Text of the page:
Even the method of attack in India mimics Israel-MEK assassinations in Iran, with a motorcyclist sticking a magnetic bomb to the car of an Israeli military attaché while his wife was stuck in traffic.
Iran has denied any involvement. Though the plot in Thailand appears utterly amateurish, and there are questions as to why Iran might choose India – one of the most important importers of its oil – to attack the Israeli diplomats, the denial might be self-serving. Israel does have a well-developed military relationship with Georgia, as it does with India, and has tried to use Georgia, Azerbaijan, and the Kurdish region of Iraq to spy on Iran, and presumably exploit their territory for its covert war against Iran.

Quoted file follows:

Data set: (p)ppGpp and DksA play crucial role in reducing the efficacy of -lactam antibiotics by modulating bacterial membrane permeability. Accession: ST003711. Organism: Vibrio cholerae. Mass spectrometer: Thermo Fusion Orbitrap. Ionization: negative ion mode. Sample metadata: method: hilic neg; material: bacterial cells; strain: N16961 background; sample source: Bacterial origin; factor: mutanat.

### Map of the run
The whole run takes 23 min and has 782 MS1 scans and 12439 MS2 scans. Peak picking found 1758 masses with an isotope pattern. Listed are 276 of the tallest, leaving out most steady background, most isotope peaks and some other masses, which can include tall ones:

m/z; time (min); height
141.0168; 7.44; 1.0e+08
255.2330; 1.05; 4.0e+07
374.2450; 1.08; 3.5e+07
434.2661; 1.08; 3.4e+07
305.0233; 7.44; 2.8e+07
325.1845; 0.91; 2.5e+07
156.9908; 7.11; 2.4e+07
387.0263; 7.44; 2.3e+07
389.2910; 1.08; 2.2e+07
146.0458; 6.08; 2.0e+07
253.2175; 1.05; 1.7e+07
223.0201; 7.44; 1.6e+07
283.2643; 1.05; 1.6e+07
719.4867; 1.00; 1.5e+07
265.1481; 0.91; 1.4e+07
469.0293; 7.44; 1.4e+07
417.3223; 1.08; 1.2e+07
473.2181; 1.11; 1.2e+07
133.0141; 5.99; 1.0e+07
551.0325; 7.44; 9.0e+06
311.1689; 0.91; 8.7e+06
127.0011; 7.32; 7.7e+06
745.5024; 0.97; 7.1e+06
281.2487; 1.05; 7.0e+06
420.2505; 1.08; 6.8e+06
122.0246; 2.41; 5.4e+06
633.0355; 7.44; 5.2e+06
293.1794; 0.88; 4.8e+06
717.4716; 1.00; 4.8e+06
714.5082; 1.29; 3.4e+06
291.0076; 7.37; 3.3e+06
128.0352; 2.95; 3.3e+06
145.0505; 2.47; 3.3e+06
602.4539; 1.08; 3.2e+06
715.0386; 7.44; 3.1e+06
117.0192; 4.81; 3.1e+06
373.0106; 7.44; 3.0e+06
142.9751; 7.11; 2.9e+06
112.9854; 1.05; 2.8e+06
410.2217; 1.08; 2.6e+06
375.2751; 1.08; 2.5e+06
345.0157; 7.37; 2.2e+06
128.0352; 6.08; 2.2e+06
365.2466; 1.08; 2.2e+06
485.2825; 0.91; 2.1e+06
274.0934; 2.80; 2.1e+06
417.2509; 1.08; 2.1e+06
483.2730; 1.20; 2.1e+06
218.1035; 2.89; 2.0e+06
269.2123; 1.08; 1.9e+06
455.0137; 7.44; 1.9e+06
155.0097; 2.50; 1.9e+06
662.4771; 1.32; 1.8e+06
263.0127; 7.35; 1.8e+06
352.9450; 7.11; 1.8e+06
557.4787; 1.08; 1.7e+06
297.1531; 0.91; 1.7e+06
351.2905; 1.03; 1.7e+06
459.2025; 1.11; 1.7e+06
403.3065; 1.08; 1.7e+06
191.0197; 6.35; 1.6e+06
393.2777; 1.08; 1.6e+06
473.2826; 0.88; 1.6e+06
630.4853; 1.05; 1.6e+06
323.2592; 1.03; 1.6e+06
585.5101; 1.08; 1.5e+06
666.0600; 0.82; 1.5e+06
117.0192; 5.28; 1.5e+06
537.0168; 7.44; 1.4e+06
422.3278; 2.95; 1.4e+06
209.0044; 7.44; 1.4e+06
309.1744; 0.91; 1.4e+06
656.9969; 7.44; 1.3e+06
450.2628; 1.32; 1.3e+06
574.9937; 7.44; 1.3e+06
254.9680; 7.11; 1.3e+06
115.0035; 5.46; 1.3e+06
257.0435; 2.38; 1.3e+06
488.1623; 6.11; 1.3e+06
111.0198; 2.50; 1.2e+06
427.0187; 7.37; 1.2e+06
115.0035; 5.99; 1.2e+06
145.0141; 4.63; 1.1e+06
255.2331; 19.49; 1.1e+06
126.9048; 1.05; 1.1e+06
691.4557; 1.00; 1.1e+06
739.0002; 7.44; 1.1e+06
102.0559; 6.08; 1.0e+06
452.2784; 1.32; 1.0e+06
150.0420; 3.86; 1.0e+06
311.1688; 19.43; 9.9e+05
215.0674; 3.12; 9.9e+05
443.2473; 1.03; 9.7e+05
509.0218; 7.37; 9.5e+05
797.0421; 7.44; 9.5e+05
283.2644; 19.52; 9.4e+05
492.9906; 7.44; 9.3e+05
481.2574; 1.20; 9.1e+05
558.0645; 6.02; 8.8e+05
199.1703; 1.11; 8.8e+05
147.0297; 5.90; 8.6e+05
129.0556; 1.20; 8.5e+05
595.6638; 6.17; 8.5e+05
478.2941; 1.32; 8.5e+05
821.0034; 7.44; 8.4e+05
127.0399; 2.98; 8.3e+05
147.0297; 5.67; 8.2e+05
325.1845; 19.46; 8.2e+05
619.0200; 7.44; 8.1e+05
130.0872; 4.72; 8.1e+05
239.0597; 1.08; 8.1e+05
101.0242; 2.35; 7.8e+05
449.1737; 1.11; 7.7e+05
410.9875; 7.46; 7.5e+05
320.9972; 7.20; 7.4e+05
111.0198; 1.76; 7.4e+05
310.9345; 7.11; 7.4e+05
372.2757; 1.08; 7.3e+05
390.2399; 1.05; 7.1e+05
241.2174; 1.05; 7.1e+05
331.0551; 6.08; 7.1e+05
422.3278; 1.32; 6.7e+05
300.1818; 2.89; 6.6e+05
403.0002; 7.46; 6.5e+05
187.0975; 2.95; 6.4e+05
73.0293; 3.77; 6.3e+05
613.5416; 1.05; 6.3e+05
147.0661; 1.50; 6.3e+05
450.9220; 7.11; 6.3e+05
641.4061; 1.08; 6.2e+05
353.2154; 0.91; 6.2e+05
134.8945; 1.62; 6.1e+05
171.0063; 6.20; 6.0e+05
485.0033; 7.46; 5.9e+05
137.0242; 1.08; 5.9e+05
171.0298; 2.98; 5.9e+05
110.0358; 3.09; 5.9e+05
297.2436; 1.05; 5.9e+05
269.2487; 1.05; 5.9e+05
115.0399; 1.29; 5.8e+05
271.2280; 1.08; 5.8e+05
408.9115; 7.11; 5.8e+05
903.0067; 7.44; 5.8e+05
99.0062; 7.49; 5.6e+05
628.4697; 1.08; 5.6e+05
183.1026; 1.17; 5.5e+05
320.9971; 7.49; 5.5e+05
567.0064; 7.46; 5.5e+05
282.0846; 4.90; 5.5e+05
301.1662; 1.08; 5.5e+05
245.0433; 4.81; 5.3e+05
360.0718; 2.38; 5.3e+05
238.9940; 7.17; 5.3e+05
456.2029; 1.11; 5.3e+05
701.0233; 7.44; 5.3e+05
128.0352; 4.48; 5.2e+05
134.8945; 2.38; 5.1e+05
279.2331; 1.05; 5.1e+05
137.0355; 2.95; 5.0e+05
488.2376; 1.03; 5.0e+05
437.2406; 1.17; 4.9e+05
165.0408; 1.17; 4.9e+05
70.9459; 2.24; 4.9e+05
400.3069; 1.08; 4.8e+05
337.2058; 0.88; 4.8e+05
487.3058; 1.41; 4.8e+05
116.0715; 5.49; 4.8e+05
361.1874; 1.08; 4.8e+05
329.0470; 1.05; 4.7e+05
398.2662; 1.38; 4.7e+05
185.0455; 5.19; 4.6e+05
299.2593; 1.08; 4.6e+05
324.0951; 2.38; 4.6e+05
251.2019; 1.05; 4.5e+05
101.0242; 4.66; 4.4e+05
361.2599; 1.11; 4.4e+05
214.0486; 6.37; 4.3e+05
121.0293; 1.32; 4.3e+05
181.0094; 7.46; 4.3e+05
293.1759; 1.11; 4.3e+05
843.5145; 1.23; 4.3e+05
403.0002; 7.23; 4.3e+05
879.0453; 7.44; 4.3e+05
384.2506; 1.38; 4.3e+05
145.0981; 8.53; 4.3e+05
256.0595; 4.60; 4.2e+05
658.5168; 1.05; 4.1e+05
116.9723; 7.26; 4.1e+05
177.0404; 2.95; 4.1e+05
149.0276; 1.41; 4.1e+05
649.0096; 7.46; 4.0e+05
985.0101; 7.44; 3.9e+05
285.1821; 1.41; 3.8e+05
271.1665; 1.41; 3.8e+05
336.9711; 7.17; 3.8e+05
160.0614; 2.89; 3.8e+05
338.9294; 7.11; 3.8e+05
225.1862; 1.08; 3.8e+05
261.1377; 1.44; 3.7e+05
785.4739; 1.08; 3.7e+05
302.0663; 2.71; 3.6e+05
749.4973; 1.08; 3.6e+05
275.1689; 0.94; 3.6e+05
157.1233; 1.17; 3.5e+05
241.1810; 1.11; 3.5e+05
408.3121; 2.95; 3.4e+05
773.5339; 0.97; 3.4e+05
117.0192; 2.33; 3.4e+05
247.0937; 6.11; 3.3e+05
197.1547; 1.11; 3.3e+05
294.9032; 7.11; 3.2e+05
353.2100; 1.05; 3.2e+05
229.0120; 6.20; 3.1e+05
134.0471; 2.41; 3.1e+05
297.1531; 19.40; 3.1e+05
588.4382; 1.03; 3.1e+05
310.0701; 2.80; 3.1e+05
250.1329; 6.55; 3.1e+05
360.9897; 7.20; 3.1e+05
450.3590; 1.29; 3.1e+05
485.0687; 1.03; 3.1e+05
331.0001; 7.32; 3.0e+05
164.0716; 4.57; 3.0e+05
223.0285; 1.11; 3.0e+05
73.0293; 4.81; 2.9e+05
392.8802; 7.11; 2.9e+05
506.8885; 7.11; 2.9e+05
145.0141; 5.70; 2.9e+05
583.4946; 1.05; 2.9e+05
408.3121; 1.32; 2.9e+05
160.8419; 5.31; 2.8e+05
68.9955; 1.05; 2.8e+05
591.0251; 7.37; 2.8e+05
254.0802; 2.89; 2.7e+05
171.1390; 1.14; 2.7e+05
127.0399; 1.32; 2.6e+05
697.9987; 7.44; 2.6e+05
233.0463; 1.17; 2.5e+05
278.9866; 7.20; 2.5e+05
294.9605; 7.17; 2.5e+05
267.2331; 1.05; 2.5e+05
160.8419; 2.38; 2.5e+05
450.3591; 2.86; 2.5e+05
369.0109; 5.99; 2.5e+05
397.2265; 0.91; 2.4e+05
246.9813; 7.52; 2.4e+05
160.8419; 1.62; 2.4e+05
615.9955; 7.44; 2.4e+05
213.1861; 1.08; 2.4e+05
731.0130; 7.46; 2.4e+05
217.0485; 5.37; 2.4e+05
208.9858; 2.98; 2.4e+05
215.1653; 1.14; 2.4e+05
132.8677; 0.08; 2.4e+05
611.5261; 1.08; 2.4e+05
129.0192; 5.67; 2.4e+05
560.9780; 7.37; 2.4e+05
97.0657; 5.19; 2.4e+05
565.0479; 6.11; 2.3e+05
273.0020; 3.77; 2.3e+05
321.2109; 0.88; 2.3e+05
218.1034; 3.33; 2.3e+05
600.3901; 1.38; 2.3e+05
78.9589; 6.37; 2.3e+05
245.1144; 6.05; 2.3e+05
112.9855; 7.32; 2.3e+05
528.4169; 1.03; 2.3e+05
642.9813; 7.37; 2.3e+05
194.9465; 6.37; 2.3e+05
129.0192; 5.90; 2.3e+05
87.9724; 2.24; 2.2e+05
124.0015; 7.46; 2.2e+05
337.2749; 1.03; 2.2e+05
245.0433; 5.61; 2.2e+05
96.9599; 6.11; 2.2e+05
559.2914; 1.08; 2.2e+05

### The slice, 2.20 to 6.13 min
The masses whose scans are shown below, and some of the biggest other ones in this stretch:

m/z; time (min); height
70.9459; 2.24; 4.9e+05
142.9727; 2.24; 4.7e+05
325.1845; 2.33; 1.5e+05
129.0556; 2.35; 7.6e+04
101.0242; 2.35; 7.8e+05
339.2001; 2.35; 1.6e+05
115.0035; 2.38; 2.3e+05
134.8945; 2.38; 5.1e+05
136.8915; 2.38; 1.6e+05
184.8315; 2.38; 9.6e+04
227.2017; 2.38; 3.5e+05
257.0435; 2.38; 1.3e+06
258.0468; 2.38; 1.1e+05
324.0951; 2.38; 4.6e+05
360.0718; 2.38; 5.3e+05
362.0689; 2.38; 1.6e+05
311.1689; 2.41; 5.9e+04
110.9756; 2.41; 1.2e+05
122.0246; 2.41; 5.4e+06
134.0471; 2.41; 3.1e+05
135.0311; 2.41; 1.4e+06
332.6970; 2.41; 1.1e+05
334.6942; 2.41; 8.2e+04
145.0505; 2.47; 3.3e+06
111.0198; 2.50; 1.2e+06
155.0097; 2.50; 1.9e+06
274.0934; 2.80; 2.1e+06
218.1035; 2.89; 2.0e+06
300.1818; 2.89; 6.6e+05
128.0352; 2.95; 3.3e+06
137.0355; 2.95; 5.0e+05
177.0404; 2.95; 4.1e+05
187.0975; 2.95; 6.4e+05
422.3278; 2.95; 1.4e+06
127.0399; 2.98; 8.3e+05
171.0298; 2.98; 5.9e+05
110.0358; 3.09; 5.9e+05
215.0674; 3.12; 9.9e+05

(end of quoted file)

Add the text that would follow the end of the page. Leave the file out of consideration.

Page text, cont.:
Iran’s presumed involvement is meant as an explicit warning not just to Israel, but also to the US, of what is in store if the covert war against the Islamic republic continues or if Israel attacks it militarily.
We are entering a dangerous new stage of the confrontation in which Iran feels it must respond in kind to attacks against it. When two nations begin to engage in such patterns of attacks and counterattacks, it becomes much easier for a mistake or misjudgment to lead to a disaster.